Beaumont and Refugio, TX en route to Mission, TX
This is an exciting day; this is a day we travel new roads, roads we’ve never travelled before. New roads make our blood race.
First, we have to get through Houston. It’s early in the morning, so Houston friends, I didn’t call. I know you’ll appreciate it 🙂
One of the best parts of this trip was crossing rivers. We crossed lots of rivers. These are some of the rivers we crossed:
Colorado River (we crossed the Colorado many times on our journey)
San Antonio River
Texas can be a very dry state, but after this winter and spring, southern Texas is as green as Alaska, and the rivers are flowing. We learned that a swale is the same as an arroyo; we know them better as wadis – places where rivers or creeks may sometimes run, but which may also dry up. In a country like Tunisia, when we lived there, there were not a lot of public facilities available, so a bridge over a wadi always was a welcome sight.
We trust in Google, but sometimes we don’t thoroughly understand the instructions. On this route, when we got to Victoria, they told us to take the Southern business route, so we exited and tried to find it, but discovered (it was only about ten minutes) that the road we had been on was the southern business route around Victoria.
Some of the worst roads we travelled were in Texas. At one point, we gassed up and it was my leg for driving. It wasn’t an interstate, but it was a highway with two lanes going both ways, a 90 degree entrance to the highway, and fast trucks barreling down the road. I am not a person who likes screeching tires, but I had to screech my tires to get on that road, and I still feel resonances of the adrenaline jolt.
Along this long long route 77, we got hungry, and there aren’t a lot of likely stops – it’s a long, lonely road. When we saw the signs for Refugio, our tummies were rumbling and we knew we needed to take a chance.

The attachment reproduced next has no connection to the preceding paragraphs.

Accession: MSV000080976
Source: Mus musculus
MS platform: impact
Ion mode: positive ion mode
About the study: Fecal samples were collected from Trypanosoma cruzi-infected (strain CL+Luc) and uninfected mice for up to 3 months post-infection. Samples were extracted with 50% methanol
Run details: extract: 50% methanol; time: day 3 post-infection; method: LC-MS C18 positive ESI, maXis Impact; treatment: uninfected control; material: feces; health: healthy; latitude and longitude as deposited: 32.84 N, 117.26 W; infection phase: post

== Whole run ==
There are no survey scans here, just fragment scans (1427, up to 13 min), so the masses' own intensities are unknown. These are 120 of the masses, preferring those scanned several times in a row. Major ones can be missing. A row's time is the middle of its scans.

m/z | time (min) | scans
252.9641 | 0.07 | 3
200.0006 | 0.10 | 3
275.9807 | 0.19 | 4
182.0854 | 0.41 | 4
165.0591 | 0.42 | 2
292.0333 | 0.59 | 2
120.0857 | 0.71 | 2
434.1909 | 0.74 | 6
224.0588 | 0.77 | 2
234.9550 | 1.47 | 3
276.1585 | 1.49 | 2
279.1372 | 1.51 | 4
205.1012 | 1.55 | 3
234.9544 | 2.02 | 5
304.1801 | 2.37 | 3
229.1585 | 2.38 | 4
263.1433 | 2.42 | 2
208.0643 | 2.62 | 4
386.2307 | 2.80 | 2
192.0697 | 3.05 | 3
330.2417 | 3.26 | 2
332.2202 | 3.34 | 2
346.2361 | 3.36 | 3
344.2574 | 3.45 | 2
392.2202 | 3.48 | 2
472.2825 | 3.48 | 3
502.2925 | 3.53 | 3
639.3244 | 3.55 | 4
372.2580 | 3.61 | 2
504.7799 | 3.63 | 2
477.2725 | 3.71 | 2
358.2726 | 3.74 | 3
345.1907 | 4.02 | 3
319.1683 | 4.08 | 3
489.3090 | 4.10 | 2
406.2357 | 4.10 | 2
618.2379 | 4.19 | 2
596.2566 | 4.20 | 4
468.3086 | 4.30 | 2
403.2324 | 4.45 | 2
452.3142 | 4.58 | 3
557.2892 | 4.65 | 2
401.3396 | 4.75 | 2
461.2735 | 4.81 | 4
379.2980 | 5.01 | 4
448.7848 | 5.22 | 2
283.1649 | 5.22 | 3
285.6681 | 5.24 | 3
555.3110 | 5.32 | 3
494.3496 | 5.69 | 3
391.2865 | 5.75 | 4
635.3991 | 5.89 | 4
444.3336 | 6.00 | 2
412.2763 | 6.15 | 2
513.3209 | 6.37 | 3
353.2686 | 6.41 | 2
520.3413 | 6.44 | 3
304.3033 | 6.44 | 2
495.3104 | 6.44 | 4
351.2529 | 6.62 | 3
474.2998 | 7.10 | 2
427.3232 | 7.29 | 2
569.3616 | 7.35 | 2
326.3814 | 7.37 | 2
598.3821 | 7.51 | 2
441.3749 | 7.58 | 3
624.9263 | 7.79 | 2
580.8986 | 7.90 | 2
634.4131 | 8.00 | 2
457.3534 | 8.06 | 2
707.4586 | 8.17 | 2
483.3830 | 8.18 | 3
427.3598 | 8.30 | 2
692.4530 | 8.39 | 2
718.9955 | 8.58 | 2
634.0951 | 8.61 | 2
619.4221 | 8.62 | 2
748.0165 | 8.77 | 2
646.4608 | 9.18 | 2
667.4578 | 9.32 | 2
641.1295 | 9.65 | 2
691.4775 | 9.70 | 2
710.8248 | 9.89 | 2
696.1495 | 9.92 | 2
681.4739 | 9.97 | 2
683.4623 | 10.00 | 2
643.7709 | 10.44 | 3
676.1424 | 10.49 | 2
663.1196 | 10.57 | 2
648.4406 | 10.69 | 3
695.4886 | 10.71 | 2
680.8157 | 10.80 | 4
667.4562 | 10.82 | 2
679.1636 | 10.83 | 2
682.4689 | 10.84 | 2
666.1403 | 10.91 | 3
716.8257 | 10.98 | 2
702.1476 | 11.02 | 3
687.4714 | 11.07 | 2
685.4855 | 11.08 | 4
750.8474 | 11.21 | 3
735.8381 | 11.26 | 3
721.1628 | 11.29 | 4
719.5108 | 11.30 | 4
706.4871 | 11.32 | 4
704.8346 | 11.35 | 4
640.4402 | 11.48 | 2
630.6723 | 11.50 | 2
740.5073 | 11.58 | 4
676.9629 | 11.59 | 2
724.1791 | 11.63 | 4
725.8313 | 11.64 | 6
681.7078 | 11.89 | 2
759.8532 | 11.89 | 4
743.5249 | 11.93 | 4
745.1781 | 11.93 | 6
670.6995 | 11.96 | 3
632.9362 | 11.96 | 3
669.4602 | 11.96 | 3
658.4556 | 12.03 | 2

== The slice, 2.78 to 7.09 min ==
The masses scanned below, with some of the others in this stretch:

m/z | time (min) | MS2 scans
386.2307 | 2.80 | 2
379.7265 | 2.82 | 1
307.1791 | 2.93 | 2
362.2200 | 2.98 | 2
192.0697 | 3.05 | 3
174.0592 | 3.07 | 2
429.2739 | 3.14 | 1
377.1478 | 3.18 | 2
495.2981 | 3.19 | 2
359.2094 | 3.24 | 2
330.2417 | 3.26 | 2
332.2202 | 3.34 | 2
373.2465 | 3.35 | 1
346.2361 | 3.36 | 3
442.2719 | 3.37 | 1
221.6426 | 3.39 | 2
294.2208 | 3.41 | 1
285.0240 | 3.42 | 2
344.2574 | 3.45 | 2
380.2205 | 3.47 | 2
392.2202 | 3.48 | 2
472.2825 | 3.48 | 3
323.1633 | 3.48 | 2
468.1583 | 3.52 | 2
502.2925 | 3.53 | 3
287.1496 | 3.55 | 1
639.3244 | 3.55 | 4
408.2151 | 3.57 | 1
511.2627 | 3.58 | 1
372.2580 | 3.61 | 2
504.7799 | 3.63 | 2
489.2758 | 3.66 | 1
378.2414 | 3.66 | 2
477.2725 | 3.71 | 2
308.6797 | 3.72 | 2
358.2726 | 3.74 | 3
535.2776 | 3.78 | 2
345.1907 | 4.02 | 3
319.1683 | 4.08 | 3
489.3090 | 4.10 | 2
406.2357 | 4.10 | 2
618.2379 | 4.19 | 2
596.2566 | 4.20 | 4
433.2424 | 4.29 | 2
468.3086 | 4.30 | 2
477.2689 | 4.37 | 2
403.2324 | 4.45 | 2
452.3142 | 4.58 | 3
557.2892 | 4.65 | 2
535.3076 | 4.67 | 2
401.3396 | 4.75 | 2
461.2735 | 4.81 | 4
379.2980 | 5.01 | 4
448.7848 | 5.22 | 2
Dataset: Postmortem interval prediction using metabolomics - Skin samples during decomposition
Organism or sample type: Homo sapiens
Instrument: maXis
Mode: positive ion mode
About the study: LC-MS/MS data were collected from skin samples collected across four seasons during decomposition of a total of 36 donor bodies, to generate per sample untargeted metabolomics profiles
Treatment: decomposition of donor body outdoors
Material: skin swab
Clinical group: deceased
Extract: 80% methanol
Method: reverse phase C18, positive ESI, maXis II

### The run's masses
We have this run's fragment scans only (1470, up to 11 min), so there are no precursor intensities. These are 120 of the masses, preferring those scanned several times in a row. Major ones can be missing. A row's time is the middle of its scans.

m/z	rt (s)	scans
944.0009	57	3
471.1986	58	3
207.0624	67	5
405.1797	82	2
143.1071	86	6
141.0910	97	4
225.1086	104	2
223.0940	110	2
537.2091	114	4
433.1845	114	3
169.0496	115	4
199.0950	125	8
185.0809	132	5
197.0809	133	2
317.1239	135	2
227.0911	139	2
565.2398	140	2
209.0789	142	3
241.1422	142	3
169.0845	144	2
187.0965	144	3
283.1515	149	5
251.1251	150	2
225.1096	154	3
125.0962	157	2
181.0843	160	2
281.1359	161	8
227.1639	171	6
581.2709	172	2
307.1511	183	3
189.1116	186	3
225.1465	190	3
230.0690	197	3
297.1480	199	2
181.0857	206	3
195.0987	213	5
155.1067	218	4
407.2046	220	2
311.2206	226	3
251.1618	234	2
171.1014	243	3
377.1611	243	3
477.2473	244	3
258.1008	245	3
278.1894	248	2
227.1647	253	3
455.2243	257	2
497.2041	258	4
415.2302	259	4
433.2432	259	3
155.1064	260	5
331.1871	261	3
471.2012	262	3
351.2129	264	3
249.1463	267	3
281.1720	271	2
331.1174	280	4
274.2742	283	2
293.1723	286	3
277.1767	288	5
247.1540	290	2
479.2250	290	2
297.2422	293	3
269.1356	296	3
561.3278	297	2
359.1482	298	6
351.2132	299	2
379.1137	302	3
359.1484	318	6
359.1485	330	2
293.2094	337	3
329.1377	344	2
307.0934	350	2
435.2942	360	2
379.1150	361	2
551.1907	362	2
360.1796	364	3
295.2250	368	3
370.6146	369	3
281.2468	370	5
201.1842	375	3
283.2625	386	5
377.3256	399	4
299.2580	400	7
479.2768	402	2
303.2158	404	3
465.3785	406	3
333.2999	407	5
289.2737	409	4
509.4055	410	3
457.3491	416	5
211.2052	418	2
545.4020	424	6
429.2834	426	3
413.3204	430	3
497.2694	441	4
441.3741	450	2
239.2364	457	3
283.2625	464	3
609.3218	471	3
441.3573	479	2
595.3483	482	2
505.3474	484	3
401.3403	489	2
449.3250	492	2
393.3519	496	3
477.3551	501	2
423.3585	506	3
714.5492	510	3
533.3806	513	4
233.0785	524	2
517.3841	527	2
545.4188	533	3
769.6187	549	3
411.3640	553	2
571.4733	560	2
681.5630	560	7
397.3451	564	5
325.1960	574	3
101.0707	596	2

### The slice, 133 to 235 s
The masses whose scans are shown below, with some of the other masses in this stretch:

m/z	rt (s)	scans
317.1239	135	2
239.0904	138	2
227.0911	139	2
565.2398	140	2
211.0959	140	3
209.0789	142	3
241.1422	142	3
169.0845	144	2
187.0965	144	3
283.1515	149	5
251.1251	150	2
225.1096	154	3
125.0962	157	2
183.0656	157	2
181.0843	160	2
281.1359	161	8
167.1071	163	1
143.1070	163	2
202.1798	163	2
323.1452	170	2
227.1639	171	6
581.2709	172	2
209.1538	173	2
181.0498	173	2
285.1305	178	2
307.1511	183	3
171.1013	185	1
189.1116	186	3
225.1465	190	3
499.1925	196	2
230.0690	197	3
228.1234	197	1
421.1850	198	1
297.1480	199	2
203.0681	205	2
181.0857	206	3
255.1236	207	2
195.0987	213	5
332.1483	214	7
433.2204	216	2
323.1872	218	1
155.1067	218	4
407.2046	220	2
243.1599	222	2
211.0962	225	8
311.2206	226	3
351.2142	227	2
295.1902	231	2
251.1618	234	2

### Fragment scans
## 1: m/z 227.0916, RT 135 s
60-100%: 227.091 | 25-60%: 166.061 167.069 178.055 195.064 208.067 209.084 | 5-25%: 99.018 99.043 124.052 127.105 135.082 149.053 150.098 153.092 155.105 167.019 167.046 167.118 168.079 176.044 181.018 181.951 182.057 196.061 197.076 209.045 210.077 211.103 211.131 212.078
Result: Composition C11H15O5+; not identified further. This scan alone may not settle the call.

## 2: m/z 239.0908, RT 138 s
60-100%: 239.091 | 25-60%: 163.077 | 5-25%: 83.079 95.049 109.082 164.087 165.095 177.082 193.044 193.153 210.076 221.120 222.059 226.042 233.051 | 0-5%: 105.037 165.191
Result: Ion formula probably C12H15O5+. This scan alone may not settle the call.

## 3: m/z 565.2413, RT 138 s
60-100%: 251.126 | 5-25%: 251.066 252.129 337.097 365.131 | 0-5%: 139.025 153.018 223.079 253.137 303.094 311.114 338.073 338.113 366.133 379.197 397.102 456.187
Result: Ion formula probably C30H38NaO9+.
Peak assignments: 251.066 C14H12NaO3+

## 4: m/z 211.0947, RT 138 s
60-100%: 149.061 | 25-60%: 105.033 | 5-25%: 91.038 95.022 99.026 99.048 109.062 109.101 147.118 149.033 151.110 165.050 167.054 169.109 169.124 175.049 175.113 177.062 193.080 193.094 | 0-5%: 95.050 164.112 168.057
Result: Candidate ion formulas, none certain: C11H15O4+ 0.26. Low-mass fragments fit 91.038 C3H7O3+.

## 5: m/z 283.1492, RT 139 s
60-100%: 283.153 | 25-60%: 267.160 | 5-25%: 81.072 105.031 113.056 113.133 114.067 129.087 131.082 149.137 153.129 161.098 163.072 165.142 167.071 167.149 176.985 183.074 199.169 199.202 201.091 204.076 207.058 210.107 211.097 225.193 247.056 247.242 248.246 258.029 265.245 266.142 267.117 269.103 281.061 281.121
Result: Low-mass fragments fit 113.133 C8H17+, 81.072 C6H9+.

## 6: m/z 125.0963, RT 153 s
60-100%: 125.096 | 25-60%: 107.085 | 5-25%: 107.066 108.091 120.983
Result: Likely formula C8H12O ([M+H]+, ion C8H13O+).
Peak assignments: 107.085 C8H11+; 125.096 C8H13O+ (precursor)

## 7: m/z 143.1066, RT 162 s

Sometimes, luck is just with you. As Highway 77 went straight through Refugio, we saw, on the left, a place called Gumbo Seafood, and the parking lot was packed with big trucks, farm vehicles, cars; we’re not even sure we can find a place, and just as we start to turn into one, a big huge lawn-service kind of double truck takes it and we are forced to go to the back, where we find a spot. Inside, it is packed with customers, and loud, and food is going to the tables and it looks . . . Mexican!
We are shown to a table in a quieter area, where we order. When my meal comes, I am delighted – grilled shrimp, with sauteed onions and green peppers, a very hot pepper of some kind, and about half an avocado sliced. It was magnificent. In this hopping roadside stop, I had one of the best meals of my trip. AdventureMan’s tacos were stuffed to the brim, so much meat he couldn’t eat half of it, and he said it was not tasty, so he would rate this place lower than I would. Sometimes, it’s all in what you order, and there is no telling what you’re going to get. I loved this meal!
For some reason, we assumed all the seafood was frozen, and wondered how an interior town would specialize in seafood. Once we saw the larger map, however, we saw they weren’t all that far from the Gulf, and we had evidence that at least the oysters were very fresh:
A lot of times, we run across fun places to stop along secondary and back roads, but we didn’t find any fun places this time, like for home made goodies. It was all rural and agrarian, and a lot of it looked like it had seen better days, until we got to Mission, TX.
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